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This is a fascinating story about how the unemployment epidemic is affecting mental health. I think that there should be a dialogue about how this country is treating the long term unemployed. I personally know many people that have lost their jobs in the last few years. The ones who are over 50 have had exceedingly hard times getting new employment. Yet what we hear in the media is about how the unemployed really do not want to work. I am not sure where the idea came from that unemployed people can live on unemployment checks. Where I live in CA the top level of unemployment benefit is about $1,800 a month. That might pay for the rent or mortgage but it won’t cover much else. Most unemployed people have also lost their health coverage also and cobra generally costs about $800 a month here. So people have to make choices between keeping their homes and keeping their health care. Not a choice that I believe people should have to make.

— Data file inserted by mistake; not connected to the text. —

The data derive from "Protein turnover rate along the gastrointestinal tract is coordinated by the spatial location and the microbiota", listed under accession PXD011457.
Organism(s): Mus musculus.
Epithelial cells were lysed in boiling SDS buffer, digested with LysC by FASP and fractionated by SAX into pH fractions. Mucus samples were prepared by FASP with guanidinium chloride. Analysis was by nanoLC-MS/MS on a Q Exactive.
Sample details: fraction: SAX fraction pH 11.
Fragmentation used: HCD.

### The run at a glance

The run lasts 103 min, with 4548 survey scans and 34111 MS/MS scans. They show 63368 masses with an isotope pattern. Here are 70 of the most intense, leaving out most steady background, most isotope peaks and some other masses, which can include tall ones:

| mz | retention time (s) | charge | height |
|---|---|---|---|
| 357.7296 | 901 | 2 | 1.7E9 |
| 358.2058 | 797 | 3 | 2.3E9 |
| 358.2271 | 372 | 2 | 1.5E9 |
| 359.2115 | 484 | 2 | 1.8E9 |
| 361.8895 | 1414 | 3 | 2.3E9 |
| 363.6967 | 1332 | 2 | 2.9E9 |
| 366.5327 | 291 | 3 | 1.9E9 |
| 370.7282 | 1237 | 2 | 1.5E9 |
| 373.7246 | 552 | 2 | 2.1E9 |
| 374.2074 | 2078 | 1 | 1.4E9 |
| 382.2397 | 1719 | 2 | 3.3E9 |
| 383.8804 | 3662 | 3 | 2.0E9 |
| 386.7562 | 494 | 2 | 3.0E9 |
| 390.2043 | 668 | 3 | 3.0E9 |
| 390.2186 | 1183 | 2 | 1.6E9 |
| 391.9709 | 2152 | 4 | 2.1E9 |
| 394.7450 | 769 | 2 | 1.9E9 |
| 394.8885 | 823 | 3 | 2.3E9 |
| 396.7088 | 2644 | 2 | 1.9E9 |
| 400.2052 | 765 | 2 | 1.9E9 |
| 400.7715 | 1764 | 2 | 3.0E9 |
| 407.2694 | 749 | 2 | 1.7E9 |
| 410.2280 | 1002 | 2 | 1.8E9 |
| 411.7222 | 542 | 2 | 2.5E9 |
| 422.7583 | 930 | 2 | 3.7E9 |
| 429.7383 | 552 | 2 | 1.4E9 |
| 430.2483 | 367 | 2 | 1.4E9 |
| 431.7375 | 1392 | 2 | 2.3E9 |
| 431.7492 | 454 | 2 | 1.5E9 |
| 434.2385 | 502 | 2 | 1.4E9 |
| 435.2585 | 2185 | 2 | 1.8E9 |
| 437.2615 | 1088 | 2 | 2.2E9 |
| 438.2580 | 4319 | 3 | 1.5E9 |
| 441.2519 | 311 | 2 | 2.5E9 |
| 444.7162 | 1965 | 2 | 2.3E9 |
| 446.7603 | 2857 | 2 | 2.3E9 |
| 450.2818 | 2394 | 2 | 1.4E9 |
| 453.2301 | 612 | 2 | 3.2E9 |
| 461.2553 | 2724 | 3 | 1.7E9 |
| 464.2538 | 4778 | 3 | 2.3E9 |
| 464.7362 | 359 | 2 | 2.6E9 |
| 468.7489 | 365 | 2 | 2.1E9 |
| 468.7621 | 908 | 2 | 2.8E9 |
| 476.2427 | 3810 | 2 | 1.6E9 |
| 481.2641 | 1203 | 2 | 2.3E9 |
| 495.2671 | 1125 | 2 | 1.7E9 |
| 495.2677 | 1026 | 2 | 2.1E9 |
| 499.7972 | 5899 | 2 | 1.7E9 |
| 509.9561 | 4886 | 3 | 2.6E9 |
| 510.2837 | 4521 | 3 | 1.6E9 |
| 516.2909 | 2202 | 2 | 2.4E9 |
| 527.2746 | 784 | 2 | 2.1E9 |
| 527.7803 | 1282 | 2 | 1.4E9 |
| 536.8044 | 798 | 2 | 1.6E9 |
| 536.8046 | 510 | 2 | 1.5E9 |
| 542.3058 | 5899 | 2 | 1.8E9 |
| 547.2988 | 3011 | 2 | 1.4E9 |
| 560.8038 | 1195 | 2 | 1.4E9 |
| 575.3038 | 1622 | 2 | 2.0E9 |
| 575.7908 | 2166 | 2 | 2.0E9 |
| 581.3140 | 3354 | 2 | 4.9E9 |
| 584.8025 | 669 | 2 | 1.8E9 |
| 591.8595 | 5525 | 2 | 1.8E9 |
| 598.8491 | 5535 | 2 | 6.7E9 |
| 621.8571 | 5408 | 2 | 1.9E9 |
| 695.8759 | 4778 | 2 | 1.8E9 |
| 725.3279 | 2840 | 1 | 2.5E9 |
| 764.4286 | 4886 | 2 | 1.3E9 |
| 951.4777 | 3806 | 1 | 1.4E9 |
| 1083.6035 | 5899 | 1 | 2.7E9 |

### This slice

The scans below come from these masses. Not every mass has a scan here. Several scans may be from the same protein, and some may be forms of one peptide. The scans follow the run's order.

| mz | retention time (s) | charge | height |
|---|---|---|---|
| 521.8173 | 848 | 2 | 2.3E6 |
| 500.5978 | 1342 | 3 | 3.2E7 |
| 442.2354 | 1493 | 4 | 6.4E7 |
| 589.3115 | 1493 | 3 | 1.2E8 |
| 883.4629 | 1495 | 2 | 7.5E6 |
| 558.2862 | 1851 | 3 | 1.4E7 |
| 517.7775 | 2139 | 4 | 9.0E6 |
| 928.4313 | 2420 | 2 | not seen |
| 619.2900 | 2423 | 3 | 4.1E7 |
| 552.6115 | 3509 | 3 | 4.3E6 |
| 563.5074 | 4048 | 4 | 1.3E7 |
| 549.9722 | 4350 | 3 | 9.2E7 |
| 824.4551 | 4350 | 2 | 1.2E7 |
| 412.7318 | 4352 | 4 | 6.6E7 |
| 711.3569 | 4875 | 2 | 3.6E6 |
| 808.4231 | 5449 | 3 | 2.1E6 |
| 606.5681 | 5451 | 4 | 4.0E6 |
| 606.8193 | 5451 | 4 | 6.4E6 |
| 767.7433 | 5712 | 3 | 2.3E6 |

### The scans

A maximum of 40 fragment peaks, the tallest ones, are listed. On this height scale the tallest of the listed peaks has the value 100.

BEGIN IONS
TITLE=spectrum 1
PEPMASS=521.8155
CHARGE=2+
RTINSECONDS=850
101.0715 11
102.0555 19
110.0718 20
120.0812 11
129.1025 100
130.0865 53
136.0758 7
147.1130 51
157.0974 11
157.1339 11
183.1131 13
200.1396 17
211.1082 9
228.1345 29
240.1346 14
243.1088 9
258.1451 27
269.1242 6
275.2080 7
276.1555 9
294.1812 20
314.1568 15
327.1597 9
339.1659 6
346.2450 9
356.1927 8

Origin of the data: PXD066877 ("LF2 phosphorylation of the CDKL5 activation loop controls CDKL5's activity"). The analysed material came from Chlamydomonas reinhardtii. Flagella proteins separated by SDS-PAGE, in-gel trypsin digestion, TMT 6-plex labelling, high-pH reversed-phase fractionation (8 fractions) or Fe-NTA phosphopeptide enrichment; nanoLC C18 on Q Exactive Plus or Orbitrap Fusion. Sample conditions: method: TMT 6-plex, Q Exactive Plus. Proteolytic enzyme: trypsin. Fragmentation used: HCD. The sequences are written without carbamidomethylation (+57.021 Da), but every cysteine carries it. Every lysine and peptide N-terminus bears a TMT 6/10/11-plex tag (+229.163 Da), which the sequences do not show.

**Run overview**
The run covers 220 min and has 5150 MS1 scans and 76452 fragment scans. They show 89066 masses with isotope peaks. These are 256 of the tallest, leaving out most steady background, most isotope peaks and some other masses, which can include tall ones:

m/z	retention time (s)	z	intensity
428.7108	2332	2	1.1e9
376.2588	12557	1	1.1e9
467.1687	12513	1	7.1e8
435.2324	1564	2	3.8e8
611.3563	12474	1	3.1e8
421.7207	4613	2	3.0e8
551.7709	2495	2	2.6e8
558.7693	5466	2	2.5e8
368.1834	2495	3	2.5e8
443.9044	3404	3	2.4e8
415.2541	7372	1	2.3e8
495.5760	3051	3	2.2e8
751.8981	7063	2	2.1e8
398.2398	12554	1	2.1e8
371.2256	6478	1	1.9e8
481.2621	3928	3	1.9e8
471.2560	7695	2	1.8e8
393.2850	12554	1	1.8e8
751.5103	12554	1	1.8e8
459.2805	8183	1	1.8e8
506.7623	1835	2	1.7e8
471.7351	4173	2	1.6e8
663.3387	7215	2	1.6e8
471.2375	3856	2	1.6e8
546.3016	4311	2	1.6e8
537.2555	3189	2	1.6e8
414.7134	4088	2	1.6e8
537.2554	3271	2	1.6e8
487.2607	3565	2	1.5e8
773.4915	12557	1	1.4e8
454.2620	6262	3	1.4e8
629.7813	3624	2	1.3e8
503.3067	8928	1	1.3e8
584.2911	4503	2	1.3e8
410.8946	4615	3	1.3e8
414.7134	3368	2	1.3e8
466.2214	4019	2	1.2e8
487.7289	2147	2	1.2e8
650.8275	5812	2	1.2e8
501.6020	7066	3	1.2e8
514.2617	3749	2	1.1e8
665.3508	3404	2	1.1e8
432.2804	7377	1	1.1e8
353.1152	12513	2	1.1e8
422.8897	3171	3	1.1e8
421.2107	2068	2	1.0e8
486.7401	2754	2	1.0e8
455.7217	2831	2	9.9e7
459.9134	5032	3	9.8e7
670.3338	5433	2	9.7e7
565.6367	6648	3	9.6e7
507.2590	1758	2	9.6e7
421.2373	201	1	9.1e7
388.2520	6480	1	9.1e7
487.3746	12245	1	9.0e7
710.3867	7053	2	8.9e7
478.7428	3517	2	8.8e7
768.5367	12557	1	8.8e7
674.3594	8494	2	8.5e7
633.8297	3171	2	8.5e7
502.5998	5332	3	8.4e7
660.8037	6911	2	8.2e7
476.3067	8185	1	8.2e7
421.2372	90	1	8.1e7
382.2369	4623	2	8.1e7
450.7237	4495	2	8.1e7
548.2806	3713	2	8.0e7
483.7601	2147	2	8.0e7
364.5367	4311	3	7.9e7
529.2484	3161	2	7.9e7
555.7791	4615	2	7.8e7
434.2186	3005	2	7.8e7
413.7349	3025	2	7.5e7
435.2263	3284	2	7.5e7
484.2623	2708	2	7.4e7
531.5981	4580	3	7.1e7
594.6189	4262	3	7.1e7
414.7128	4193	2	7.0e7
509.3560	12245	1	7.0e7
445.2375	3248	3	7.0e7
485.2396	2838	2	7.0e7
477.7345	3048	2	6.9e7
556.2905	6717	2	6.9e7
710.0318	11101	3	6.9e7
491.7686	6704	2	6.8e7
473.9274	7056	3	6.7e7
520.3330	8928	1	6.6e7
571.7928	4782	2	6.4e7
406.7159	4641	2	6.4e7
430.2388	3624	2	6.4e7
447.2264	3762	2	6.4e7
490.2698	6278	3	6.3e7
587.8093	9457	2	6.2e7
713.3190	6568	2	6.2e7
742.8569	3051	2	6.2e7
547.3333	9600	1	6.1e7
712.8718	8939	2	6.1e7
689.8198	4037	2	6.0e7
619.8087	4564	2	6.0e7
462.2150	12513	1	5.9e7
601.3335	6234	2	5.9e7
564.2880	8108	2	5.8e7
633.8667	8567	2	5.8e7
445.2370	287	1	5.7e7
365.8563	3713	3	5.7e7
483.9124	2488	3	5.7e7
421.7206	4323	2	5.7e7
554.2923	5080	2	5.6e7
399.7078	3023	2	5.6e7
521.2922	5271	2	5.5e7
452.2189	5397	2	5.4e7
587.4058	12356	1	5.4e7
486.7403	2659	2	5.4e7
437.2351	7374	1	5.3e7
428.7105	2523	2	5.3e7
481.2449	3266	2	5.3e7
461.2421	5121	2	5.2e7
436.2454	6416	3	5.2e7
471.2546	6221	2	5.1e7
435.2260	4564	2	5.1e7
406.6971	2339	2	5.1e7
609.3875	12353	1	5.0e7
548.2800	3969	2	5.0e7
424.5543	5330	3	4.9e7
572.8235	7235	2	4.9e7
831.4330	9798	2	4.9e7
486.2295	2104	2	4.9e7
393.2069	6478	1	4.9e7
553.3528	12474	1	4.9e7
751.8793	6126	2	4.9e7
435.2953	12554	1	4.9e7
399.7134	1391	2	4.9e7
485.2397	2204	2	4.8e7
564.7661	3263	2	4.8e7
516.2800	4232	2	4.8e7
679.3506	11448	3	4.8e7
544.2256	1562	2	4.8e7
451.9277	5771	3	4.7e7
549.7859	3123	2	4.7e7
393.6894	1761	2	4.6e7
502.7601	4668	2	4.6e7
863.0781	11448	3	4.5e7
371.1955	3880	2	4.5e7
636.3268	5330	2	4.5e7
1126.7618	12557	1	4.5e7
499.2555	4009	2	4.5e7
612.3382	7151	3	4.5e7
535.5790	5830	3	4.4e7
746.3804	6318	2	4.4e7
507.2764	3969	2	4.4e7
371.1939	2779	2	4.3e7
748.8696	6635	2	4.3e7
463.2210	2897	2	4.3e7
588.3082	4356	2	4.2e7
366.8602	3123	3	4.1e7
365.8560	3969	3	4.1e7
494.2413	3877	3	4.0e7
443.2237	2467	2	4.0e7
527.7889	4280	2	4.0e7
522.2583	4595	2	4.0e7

It is easy for people to look at the unemployed and say that they should just get a job at McDonalds or say that they should have saved more. It makes it easier to believe that it won’t happen to us if we can find a way to blame the unemployed person for their predicament. As we can see in this article many unemployed people have tried to get those McDonalds jobs and they can’t get them either since they are overqualified. There will always be a certain number of people that try and game any system. However, with the 10% unemployment rate there are also many others that lost jobs through no fault of their own and now can’t get hired because they are over 50, or they have been out of work so long they are now considered unemployable.
Perhaps we should re-frame the unemployment problem so that we support people in their struggles instead of blaming them.